• To discover ways to miniaturise instrumentation that previously required bulky and expensive large-scale equipment, to produce equally reliable but much smaller and easier-to-operate substitutes, that would be more cost-effective to acquire and simpler to use. A great achievement in this respect was to miniaturise an automated exposure station (a machine replicating the air liquid interface of the lung and dedicated to toxicity studies) to a bench top unit.
  • To innovate on sample introduction, i.e. to optimise the way we deliver a sample to an instrument for analysis, in order to harmonise this important pre-analysis step across different techniques, as well as to automate sample preparation thus removing inconsistencies caused by operators’ (mis)interpretation of analytical protocols. Here, ACEnano delivered a prototype sample introduction system with capabilities to fully automate preparation of a nanomaterial suspension, ready for characterisation.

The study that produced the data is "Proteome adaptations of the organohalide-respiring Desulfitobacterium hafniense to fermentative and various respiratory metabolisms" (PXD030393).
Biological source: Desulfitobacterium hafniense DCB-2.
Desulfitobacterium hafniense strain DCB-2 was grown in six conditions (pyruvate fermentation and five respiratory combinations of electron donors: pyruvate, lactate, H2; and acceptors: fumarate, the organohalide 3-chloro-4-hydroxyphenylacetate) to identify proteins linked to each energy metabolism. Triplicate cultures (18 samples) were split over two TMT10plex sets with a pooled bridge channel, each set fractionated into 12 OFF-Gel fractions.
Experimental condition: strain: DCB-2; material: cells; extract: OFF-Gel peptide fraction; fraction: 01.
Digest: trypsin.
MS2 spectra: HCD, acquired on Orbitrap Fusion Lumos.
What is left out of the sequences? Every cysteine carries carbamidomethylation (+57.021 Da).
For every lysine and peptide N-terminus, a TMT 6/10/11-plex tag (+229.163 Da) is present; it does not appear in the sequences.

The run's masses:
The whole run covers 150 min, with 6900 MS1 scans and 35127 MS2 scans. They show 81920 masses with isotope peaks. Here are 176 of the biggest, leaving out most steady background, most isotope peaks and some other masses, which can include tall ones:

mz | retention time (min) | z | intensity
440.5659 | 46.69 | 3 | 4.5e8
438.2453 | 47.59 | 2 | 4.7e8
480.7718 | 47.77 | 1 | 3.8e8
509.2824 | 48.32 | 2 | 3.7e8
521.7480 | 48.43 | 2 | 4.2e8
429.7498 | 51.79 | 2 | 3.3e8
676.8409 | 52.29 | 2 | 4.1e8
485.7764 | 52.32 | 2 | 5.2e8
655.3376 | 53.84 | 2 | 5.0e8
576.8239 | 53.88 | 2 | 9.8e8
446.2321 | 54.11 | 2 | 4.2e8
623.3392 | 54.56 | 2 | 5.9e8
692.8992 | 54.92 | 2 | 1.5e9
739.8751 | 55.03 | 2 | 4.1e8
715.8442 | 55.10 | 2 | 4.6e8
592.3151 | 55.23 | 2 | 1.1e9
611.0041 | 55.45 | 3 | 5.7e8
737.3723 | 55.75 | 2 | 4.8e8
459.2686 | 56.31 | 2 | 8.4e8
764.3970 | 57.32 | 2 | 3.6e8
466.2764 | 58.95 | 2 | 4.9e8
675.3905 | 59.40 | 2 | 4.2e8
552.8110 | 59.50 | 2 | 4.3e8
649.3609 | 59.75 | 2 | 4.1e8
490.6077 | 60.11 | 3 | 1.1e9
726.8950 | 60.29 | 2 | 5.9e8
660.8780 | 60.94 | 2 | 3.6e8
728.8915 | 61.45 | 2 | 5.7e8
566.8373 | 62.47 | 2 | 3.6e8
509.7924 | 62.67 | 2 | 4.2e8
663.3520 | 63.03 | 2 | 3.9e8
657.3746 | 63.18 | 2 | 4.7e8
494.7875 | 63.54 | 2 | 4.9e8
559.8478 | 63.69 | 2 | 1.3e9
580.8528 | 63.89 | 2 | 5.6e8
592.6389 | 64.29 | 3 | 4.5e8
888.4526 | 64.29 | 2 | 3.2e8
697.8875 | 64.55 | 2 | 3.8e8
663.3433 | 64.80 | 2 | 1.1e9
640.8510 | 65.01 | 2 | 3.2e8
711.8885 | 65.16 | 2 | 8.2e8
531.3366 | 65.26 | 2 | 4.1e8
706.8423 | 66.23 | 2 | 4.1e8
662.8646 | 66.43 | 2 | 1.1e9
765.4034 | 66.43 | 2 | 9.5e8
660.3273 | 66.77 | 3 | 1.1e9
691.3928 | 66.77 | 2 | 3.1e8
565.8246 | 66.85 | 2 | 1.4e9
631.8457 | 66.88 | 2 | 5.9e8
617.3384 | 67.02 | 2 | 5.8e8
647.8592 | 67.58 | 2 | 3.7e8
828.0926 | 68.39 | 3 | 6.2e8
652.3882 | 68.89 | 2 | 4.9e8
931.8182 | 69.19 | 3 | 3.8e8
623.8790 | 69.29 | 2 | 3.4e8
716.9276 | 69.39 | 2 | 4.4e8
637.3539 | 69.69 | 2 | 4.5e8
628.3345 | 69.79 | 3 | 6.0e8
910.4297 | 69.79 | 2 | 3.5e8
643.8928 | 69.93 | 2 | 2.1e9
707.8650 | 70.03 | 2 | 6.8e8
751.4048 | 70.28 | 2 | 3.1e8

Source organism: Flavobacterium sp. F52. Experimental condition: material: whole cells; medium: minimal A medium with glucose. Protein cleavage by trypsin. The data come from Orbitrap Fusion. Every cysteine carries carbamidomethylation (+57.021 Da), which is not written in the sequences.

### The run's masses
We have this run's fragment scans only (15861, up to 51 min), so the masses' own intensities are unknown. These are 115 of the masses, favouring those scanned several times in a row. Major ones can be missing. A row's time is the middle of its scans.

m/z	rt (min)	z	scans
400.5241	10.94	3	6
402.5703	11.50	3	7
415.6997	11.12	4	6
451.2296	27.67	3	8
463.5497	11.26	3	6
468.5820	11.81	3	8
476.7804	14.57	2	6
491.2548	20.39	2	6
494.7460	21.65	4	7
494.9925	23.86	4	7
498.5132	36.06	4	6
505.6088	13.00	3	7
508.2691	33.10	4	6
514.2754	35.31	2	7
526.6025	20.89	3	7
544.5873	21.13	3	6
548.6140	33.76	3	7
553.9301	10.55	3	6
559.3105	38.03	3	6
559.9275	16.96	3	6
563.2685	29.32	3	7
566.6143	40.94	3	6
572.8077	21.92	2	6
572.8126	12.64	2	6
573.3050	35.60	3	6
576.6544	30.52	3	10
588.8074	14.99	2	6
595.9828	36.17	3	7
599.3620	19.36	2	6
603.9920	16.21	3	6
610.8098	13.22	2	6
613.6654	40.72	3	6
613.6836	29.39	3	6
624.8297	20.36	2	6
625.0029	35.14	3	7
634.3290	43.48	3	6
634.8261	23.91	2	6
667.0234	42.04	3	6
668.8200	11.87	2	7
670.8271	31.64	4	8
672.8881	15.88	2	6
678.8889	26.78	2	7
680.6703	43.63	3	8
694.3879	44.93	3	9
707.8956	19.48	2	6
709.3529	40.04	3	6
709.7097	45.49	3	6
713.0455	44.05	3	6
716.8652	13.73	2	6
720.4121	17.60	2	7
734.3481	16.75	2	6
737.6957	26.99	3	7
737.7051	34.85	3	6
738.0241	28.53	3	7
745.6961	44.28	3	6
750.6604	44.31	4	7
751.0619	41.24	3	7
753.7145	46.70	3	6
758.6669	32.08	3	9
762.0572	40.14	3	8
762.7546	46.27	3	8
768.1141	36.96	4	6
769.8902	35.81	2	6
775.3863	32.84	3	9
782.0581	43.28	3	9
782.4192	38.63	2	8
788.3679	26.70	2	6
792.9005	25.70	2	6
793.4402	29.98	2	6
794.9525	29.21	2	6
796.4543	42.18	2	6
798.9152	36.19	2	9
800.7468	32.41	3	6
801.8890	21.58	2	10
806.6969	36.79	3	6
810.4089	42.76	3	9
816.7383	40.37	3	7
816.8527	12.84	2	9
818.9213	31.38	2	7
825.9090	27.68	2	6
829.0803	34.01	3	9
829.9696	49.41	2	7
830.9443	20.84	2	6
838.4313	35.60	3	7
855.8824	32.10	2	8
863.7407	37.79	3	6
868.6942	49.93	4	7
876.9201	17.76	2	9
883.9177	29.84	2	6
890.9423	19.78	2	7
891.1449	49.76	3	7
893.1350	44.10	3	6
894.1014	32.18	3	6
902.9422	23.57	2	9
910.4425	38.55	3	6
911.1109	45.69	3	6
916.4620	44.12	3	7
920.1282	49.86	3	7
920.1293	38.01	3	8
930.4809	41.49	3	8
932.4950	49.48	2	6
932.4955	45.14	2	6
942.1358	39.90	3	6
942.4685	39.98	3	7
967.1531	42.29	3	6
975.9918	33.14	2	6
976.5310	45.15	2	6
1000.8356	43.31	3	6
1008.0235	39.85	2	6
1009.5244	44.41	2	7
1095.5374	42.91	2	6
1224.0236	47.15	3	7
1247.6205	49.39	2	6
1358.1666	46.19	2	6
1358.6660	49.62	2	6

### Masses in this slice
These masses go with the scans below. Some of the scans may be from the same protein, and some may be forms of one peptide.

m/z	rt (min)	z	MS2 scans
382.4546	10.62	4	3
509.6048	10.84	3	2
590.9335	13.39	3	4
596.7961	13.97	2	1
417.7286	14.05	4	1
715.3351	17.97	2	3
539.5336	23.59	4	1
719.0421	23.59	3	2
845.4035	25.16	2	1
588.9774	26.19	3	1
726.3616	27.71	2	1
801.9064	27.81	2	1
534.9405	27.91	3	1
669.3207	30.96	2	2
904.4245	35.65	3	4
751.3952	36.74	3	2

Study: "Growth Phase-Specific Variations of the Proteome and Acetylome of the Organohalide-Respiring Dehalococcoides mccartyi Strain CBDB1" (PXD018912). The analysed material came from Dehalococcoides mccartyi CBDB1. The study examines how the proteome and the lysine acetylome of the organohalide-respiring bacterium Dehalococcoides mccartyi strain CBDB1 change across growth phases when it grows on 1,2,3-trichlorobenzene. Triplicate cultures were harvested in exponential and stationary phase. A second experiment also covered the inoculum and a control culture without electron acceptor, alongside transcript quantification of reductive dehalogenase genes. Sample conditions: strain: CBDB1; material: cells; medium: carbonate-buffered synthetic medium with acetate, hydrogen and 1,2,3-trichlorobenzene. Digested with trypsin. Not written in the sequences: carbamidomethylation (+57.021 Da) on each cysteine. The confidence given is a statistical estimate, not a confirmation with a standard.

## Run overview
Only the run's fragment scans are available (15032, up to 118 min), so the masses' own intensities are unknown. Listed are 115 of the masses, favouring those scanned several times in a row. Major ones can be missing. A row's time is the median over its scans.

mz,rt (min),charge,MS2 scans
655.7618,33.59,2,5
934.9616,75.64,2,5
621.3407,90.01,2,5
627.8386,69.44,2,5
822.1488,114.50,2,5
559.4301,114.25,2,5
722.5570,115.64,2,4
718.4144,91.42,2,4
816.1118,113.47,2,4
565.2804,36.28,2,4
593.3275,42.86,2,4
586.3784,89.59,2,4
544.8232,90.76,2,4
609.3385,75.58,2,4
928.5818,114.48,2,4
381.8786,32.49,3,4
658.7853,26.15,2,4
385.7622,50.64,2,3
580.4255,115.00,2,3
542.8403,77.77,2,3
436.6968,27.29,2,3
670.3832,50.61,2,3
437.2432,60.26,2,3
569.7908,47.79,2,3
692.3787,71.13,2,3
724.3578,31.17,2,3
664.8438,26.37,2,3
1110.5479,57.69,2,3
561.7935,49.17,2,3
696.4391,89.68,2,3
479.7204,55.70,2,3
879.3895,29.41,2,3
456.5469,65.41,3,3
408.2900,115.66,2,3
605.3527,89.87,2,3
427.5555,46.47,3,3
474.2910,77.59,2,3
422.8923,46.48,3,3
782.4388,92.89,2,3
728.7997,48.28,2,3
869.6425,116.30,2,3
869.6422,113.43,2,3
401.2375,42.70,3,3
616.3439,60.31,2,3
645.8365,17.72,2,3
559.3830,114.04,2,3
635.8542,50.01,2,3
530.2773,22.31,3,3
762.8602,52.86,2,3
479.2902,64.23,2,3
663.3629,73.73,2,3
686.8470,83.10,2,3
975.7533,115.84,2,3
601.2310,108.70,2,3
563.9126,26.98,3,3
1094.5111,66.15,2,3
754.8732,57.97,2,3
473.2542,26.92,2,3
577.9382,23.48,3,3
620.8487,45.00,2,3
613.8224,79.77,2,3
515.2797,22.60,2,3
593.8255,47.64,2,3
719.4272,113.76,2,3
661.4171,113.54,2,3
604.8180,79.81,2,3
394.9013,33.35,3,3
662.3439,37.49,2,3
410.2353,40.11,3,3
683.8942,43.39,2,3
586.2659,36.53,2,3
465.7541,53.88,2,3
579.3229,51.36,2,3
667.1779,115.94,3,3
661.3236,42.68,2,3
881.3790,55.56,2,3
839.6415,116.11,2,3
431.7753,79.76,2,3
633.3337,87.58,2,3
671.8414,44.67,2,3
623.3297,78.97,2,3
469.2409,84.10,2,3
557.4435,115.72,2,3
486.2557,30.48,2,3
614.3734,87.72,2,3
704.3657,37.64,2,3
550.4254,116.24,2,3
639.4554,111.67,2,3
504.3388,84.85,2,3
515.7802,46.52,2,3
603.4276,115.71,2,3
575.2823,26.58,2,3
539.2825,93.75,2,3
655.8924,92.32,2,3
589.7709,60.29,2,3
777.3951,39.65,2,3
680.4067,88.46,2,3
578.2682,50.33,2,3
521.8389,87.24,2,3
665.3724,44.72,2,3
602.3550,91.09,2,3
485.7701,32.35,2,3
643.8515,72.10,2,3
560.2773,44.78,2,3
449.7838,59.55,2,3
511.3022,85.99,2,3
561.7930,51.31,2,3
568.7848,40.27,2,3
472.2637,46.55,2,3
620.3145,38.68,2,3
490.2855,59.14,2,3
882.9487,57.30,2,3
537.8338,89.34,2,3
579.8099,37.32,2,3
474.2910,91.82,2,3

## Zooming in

Figure 2: Project ACEnano innovation approaches to drive towards analytical technologies capable of addressing the complex characterisation needs of nanomaterials


Thus ACEnano produced a suite of new analytical solutions, some of which are already available to use (e.g. in mass spectrometry, instrument hyphenation and automated exposure) and others which require further development but have progressed sufficiently to prove their value (e.g. assays and sample introduction system). And the innovation does not stop there. A further ambition of the project was to create a “conceptual toolbox” to hold all of the project’s analytical achievements, some of which were specifically aimed towards demystifying and simplifying analysis, through interlaboratory comparisons, reliable protocol development and making all these accessible via a centralised hub to the community. Importantly these resources are provided freely in open access format via the project website. These services were designed with both industry (especially SMEs) and inexperienced academic (research student) users in mind.